The angiogenic therapy NV1FGF, being investigated to help restore blood flow to critical limb ischemia (CLI) patients, failed to show superiority over placebo in the phase III TAMARIS trial, according to a statement issused by Paris-based Sanofi-Aventis.
TAMARIS is a randomized, double blind, placebo controlled study that was conducted in more than 170 sites in 30 countries on five continents and enrolled a total of 525 patients who were administered either NV1FGF or placebo intramuscularly every two weeks over a six-week period.
The primary endpoint was to demonstrate the superiority of NV1FGF (riferminogen pecaplasmid) versus placebo in the prevention of major amputation or death from any cause over 12 months, whichever came first, in CLI patients who were not eligible for revascularization.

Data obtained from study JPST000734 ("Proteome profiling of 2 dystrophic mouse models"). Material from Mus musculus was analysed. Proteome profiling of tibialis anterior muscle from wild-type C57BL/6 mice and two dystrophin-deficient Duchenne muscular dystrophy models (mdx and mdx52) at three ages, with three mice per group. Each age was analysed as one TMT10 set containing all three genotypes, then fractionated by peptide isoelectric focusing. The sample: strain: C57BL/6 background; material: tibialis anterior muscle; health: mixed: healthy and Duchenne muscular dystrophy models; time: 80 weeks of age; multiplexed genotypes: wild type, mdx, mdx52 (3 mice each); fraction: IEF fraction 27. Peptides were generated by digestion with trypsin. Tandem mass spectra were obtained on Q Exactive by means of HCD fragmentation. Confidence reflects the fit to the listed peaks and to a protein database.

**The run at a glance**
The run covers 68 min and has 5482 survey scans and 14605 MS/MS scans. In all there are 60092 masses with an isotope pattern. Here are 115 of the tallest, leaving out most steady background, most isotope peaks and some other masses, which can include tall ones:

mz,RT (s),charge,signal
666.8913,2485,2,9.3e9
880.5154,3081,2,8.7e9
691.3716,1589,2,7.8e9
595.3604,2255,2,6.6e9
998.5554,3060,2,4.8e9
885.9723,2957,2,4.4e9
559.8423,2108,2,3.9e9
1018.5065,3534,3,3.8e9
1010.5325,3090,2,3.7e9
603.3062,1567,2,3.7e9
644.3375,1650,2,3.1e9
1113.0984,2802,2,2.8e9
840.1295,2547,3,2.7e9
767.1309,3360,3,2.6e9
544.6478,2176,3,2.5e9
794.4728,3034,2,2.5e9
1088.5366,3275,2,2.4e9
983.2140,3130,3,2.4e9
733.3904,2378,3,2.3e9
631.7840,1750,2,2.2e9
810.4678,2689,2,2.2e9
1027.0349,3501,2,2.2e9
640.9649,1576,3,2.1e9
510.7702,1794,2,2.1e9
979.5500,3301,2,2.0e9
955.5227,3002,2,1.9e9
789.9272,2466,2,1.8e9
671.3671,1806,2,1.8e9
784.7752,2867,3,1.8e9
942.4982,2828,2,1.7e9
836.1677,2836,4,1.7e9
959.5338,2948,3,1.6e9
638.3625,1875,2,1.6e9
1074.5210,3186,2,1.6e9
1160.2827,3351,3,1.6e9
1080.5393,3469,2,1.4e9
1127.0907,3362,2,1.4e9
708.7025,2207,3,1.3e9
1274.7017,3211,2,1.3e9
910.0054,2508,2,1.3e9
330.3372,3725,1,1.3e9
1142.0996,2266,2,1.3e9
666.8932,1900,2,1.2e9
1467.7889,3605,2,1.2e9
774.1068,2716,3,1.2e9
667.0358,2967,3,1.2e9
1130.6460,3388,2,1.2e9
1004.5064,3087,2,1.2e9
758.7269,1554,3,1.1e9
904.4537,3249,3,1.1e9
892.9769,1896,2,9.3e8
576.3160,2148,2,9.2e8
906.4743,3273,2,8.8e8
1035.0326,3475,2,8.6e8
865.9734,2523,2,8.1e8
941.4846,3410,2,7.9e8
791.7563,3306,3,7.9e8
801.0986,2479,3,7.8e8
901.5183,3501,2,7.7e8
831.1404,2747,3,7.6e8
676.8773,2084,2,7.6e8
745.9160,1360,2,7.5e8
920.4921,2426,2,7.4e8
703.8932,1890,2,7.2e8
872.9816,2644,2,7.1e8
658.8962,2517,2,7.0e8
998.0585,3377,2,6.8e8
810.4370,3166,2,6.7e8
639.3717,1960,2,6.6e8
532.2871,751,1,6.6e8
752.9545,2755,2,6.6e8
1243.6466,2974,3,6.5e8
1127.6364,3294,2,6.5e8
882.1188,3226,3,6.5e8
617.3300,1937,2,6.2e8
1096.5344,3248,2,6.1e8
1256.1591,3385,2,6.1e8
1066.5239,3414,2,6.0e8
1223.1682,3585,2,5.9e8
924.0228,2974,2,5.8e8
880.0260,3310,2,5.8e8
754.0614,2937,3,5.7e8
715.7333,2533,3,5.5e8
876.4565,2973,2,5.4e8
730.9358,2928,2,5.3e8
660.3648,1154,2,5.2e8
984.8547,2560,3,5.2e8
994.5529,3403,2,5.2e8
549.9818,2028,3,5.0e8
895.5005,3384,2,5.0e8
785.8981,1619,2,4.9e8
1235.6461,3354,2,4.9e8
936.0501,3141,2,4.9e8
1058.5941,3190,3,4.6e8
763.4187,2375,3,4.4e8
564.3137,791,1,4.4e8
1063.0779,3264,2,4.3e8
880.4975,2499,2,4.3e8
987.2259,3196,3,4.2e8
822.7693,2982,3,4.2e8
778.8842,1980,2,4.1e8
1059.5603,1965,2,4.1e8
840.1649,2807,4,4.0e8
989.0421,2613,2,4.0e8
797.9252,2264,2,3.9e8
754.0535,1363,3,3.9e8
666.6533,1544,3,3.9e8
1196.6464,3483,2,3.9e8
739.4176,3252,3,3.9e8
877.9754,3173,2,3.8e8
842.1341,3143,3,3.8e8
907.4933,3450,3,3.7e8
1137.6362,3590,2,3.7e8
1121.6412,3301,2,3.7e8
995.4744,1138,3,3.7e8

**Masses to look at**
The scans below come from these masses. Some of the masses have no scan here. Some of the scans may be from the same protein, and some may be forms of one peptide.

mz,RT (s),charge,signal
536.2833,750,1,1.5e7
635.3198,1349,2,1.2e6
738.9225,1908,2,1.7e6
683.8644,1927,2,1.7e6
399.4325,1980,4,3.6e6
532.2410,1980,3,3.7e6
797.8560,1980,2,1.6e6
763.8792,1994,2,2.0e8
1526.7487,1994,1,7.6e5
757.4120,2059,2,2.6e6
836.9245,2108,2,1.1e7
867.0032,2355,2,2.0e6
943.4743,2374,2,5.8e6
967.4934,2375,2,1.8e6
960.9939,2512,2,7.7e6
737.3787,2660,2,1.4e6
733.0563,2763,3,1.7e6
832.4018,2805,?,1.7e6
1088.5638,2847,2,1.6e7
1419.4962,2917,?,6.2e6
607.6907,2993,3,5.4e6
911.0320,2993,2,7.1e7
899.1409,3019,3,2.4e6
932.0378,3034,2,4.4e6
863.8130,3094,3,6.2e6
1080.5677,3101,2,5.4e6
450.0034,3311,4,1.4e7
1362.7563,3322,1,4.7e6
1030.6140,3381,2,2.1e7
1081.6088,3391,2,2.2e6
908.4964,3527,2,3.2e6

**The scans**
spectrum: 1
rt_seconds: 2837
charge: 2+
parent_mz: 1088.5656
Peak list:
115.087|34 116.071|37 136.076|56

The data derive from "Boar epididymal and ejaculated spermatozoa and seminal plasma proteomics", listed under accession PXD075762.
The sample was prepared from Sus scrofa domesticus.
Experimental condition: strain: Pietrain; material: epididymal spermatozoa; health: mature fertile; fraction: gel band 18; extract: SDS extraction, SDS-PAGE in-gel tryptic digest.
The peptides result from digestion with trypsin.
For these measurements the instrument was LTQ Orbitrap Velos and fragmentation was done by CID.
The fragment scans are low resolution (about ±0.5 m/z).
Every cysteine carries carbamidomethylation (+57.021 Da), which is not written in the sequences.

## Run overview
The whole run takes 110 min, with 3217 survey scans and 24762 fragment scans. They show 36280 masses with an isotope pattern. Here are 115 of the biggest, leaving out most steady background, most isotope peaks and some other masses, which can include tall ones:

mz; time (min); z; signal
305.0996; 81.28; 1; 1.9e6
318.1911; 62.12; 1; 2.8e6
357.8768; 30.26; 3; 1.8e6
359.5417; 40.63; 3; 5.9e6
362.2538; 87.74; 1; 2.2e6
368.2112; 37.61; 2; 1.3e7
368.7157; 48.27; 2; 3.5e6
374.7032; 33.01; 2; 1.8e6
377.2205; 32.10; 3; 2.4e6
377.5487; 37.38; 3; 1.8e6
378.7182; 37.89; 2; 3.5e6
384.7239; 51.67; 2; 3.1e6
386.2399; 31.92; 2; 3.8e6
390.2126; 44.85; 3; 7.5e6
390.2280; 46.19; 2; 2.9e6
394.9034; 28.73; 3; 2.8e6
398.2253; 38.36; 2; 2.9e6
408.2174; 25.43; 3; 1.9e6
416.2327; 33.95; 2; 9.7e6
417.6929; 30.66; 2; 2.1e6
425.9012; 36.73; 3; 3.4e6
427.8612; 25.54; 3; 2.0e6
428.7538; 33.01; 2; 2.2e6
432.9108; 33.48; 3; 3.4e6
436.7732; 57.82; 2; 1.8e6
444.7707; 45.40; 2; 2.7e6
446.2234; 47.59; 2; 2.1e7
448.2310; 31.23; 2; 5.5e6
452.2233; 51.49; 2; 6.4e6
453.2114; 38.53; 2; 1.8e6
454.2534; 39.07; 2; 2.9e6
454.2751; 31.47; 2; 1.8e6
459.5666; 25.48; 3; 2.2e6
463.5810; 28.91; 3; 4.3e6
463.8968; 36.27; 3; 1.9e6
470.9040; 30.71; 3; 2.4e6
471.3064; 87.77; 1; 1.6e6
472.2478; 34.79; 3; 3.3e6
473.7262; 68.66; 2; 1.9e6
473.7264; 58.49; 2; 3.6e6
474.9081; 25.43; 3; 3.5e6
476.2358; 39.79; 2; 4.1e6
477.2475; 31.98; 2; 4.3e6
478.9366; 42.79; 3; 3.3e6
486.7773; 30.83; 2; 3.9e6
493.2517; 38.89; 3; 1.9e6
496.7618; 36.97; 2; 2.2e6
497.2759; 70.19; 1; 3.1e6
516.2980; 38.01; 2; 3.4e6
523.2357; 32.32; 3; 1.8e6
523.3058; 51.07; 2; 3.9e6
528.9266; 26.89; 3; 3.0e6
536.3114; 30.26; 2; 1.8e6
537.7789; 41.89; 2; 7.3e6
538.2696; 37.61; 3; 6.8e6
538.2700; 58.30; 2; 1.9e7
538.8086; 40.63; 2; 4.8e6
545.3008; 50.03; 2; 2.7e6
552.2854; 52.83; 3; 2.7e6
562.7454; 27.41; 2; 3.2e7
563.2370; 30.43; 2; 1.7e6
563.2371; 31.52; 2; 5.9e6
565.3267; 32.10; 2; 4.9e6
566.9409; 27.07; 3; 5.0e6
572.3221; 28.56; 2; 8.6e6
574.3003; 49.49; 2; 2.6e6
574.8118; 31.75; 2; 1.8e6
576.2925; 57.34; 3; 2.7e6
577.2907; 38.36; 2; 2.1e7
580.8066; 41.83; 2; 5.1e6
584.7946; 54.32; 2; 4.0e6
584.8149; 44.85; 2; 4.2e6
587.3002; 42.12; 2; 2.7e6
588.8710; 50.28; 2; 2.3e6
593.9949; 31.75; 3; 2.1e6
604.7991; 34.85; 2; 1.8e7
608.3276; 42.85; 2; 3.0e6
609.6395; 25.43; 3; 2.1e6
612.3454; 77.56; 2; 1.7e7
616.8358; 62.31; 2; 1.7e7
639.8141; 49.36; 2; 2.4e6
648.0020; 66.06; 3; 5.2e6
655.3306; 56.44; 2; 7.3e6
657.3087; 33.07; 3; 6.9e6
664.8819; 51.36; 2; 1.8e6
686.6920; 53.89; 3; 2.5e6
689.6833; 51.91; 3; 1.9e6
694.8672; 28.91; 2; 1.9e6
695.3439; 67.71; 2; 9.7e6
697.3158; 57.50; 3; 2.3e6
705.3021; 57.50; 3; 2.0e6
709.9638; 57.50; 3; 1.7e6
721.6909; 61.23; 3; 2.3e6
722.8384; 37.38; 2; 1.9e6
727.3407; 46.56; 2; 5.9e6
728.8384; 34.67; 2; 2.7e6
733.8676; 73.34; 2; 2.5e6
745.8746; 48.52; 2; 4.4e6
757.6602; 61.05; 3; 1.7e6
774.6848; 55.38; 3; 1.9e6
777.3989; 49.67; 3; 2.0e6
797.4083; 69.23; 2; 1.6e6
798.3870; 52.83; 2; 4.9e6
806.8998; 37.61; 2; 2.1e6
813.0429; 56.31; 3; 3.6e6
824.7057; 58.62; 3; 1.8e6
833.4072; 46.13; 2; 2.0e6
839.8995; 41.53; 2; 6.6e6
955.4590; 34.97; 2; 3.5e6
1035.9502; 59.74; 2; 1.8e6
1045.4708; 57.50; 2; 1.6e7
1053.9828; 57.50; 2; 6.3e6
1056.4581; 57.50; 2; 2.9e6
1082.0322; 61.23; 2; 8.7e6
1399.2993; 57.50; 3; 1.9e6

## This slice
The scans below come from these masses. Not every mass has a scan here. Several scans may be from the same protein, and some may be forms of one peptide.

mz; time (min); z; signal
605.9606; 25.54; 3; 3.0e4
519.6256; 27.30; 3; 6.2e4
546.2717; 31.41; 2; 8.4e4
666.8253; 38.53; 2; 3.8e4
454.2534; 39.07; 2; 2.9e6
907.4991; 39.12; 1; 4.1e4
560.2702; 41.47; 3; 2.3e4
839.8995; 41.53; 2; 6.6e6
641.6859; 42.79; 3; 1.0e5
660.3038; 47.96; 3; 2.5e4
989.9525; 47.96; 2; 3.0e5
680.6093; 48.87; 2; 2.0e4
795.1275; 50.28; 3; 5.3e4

"We are disappointed that NV1FGF failed to achieve significance in the TAMARIS trial, and ... are evaluating all options on the NV1FGF development," said Marc Cluzel, MD, PhD, executive vice president, research & development, Sanofi-Aventis.
The full results of the TAMARIS trial will be presented at the American Heart Association meeting on Nov. 16 in Chicago.
NV1FGF is a non viral plasmid-based gene local delivery system for human fibroblast growth factor (FGF-1). FGF-1 promotes angiogenesis and induces the formation of new blood vessels that could improve blood flow of the limbs of CLI patients, according to the company.